COMMENTARY| The best course of action for the Cincinnati Reds to claim their third NL Central division in four years would be to add a couple of players who can fill needs that have hampered the Reds during the first half of the season.
Right-Handed Hitting Left Fielder
The Reds have relied upon patchwork to fill the void created by the opening day shoulder injury to left fielder and cleanup hitter Ryan Ludwick. That patchwork became even patchier with the two-month absence by Ludwick's primary replacement, Chris Heisey, due to a lingering hamstring injury. The Reds were able to survive a left field platoon trio of left-handed hitting Xavier Paul and rookies Derrick Robinson and Donald Lutz in Heisey's absence. Now that Heisey is back, he'll be the primary right-handed hitting left fielder until Ludwick's return, which is anticipated for sometime in August, now that Ludwick has resumed baseball activities.
Since the Reds have already waited this long to address the left field situation from outside of the organization, the likelihood is that the team won't trade for a two-month rental of a proven, power production bat like Michael Morse of the Seattle Mariners or Delmon Young of the Philadelphia Phillies -- both of whom are free agents at season's end. Despite the hold-steady course, the Reds should remain concerned enough about the health of both Heisey and Ludwick to keep open both rental and longer-term options like Alex Rios of the Chicago White Sox to fill the right-handed power bat void in left field this year.
The Reds should keep the option open to trade for the best relief pitcher available at the best deal, regardless of whether the reliever is left-handed or a righty. The return of southpaw Tony Cingrani to the rotation from the bullpen and the ongoing disabled list stints by primary setup relievers Sean Marshall and Jonathan Broxton will tax the current bullpen, especially when a left-hander is desired. Cingrani will be asked to start in place of ace Johnny Cueto for at least the rest of July if not longer until Cueto can return from his recurring lat injury. Besides closer Aroldis Chapman, Manny Parra is now the only left-hander available out of the pen for the Reds. The Reds are also relying too much on right-handers Alfredo Simon, J.J. Hoover and Sam LeCure for crucial situations in matchup pitching.
The questions about the health down the stretch of Cueto, the lefty Marshall and the right-hander Broxton should compel the Reds to dip into the trade market. Lacking convincing options right now at the minor league level, the Reds should be in the market for an impending free agent rental, like Oliver Perez of the Mariners or Jesse Crain of the White Sox, provided the latter's recent shoulder issue isn't severe. The Reds have big-money commitments to both Broxton and Marshall through 2015 and would seem less likely to agree to a salary-prohibitive trade for even an impending salary-arbitration eligible reliever, unless the trade price for a lower-cost reliever -- like Mike Dunn of the Miami Marlins -- is not too steep.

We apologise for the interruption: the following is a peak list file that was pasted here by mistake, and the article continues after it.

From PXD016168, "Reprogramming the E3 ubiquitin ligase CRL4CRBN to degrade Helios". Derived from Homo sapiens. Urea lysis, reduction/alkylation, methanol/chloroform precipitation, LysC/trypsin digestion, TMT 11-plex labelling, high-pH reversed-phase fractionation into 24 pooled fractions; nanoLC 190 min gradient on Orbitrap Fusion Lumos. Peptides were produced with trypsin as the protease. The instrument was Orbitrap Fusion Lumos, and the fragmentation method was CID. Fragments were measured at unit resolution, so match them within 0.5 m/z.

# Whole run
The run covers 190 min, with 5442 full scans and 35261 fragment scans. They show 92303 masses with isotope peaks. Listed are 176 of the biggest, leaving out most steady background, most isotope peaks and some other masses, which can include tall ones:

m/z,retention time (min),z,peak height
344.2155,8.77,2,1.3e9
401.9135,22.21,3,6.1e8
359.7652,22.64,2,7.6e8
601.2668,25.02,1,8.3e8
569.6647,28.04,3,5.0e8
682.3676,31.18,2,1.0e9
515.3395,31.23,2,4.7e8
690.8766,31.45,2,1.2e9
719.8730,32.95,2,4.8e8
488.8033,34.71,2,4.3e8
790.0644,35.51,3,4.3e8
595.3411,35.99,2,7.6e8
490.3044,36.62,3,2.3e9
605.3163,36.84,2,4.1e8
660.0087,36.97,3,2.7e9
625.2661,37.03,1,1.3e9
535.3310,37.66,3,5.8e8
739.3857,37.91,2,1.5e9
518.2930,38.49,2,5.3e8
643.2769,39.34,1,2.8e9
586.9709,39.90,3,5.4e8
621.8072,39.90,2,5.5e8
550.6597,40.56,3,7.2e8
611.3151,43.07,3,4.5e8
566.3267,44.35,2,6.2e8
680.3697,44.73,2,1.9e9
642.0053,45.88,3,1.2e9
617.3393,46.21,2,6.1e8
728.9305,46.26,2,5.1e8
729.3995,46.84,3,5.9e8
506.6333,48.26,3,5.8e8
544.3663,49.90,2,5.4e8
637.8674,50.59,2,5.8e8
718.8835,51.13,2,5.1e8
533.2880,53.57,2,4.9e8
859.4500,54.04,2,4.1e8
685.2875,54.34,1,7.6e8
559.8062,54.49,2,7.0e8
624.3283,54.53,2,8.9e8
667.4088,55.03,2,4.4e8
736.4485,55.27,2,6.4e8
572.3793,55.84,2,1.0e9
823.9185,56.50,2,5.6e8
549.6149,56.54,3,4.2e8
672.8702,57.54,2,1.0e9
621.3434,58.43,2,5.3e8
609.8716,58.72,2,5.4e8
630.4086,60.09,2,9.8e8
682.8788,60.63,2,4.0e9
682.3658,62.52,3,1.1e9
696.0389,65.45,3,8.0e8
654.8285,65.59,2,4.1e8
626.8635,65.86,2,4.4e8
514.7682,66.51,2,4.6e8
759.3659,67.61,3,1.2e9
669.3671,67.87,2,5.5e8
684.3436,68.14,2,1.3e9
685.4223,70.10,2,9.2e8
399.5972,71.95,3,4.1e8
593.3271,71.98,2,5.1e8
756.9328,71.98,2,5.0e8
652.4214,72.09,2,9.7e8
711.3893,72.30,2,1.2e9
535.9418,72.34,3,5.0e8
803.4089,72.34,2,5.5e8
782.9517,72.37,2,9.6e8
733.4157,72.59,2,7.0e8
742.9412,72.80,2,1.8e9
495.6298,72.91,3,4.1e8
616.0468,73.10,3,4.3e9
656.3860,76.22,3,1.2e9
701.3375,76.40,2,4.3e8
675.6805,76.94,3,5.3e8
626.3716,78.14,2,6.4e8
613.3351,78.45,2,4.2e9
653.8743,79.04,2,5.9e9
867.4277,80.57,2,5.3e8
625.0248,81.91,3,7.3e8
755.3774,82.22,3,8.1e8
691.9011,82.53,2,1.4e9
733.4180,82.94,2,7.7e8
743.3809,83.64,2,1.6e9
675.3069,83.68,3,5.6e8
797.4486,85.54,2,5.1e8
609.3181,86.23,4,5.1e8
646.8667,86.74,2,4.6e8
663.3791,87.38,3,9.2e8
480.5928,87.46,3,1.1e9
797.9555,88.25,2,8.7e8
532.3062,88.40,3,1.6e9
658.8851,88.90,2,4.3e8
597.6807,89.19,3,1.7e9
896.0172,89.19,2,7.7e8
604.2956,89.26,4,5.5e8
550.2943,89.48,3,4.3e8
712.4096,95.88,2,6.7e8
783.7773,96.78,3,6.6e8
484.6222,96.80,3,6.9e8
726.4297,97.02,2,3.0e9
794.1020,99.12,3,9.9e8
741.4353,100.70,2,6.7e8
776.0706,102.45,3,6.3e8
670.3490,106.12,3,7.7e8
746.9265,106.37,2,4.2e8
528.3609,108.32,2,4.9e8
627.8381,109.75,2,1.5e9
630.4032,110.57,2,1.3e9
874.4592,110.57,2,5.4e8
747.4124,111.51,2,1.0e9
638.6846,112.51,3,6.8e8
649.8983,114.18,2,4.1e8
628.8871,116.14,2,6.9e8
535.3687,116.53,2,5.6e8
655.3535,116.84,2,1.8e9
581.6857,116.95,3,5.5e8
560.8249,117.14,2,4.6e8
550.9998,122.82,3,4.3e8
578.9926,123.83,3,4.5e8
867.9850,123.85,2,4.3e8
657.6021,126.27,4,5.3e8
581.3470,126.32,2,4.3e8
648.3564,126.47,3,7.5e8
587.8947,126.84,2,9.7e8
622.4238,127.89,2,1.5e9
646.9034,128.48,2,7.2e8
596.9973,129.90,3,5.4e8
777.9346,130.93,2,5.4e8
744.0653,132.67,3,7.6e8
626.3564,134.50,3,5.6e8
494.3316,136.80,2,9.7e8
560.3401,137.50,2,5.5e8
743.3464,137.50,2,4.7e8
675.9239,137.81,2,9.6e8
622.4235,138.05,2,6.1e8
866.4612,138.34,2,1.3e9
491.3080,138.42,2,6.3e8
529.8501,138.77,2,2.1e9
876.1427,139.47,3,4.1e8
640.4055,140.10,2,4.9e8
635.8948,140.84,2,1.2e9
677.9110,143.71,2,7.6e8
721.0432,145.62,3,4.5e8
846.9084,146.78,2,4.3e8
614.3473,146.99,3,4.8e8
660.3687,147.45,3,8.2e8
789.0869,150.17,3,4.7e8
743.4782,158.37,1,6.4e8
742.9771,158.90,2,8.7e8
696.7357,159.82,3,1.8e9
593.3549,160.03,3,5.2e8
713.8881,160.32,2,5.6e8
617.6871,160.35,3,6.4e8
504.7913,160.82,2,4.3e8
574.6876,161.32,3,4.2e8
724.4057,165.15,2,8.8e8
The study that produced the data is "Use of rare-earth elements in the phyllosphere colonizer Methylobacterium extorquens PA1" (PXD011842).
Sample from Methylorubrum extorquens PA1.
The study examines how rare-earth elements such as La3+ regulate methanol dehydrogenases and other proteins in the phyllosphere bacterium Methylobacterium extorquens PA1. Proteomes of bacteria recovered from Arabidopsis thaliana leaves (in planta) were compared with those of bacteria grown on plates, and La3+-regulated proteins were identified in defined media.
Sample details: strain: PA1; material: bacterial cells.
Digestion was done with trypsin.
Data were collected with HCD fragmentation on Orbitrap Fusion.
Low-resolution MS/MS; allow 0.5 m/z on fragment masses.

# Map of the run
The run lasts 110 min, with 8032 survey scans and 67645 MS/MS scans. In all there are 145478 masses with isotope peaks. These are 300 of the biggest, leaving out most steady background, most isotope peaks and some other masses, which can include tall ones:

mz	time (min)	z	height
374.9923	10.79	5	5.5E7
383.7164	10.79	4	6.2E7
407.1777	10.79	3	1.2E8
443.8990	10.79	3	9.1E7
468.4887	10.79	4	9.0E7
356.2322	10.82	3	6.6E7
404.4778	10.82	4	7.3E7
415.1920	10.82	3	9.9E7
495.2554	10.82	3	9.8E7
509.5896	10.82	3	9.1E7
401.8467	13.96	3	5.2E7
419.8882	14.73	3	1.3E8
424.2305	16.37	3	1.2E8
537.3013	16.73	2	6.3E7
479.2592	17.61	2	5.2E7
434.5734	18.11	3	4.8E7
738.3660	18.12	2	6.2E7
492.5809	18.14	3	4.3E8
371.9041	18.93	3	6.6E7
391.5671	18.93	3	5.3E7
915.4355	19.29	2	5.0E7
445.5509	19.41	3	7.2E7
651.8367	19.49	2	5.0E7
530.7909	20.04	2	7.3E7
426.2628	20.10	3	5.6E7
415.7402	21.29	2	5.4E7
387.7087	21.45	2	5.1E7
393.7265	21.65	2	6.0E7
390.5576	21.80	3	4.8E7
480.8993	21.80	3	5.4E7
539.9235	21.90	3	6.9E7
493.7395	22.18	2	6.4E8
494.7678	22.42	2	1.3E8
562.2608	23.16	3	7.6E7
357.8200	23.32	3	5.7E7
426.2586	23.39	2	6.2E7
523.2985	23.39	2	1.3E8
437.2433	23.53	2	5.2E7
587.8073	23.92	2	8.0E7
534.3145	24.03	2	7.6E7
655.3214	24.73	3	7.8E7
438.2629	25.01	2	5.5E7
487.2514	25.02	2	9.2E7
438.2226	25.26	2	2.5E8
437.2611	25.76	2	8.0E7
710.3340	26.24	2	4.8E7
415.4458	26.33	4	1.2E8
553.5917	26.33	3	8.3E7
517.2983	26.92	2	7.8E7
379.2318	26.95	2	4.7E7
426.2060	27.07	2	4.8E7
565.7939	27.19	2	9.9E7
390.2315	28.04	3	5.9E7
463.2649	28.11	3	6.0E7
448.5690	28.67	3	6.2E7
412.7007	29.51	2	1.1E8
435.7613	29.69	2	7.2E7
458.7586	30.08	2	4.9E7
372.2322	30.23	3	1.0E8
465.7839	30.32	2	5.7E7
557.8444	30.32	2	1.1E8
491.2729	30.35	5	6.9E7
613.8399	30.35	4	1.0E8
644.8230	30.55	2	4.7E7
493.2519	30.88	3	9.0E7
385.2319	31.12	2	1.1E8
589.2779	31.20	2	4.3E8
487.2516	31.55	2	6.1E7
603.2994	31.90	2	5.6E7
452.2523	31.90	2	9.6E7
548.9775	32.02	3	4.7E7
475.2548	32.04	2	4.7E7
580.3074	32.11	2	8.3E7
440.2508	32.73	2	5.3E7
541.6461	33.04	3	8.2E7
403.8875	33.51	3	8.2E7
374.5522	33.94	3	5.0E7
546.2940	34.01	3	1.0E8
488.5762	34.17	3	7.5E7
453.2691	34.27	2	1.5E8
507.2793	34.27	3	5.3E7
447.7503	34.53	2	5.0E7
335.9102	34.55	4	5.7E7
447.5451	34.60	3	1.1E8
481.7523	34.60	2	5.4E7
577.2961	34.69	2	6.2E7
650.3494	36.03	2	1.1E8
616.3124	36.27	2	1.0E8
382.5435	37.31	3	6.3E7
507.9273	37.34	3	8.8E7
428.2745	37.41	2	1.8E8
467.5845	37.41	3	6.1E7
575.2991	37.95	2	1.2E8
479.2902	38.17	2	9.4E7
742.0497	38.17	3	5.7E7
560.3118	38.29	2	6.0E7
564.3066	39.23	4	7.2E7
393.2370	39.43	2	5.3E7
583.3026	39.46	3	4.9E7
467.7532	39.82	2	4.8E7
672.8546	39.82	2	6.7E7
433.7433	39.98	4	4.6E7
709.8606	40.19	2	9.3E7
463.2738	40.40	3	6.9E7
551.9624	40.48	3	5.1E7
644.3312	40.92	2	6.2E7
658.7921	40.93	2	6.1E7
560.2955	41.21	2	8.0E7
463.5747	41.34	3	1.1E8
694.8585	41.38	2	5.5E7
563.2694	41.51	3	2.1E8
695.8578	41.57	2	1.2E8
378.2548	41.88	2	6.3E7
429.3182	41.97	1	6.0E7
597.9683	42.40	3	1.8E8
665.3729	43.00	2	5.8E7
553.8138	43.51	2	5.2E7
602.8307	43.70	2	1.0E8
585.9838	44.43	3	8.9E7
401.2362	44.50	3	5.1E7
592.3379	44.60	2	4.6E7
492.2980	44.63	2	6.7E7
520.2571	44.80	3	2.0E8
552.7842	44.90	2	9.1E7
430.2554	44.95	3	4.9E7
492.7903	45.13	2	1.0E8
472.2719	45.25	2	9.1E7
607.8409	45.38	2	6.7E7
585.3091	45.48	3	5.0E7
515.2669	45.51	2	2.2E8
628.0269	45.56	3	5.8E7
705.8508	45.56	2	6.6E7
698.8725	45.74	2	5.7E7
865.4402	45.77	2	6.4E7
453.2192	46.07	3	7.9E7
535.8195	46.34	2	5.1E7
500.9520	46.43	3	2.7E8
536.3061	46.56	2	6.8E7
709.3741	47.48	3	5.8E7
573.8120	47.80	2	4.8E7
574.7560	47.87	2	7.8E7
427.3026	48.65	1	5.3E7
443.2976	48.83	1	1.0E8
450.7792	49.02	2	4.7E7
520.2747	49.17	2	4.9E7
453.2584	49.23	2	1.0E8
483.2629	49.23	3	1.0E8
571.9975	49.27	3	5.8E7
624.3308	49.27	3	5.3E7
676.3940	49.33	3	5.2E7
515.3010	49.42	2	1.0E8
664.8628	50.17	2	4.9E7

International Signing Money
The Reds won't be adding any players through the international signing period that started July 2 who will contribute to the team in 2013. However, the Reds should consider their options about how the organization can increase the second-lowest allotment in baseball of less than $1.9 million that is available to the Reds to sign players under the rule changes for this year. Since the Reds had the second-best overall regular season record last year, the team has the second-least amount of money to sign international players this year. Player trades for more international signing money should help the team in the future for financial reasons noted by Reds general manger Walt Jocketty.
Gone is the system that allowed a team like the Reds to plunk down $2 million and $2.5 million for international teenage prospects like Juan Duran and Yorman Rodriguez, which the Reds did in 2008. Now, the Reds will be able to parlay players for money that can be spent to land prospects that are coveted (like left-handed starter Jacob Constante, who the Reds grabbed last year for $730,000 during the international signing period).
Dealing players who don't fit into the Reds' future plans for international signing money before the trade deadline would give the Reds an extra financial boost to help keep the team a perennial contender.
Robb Hoff has worked as a freelance researcher for ESPN's production and news departments for the past five years. You can read his articles about the 2012 Reds season here.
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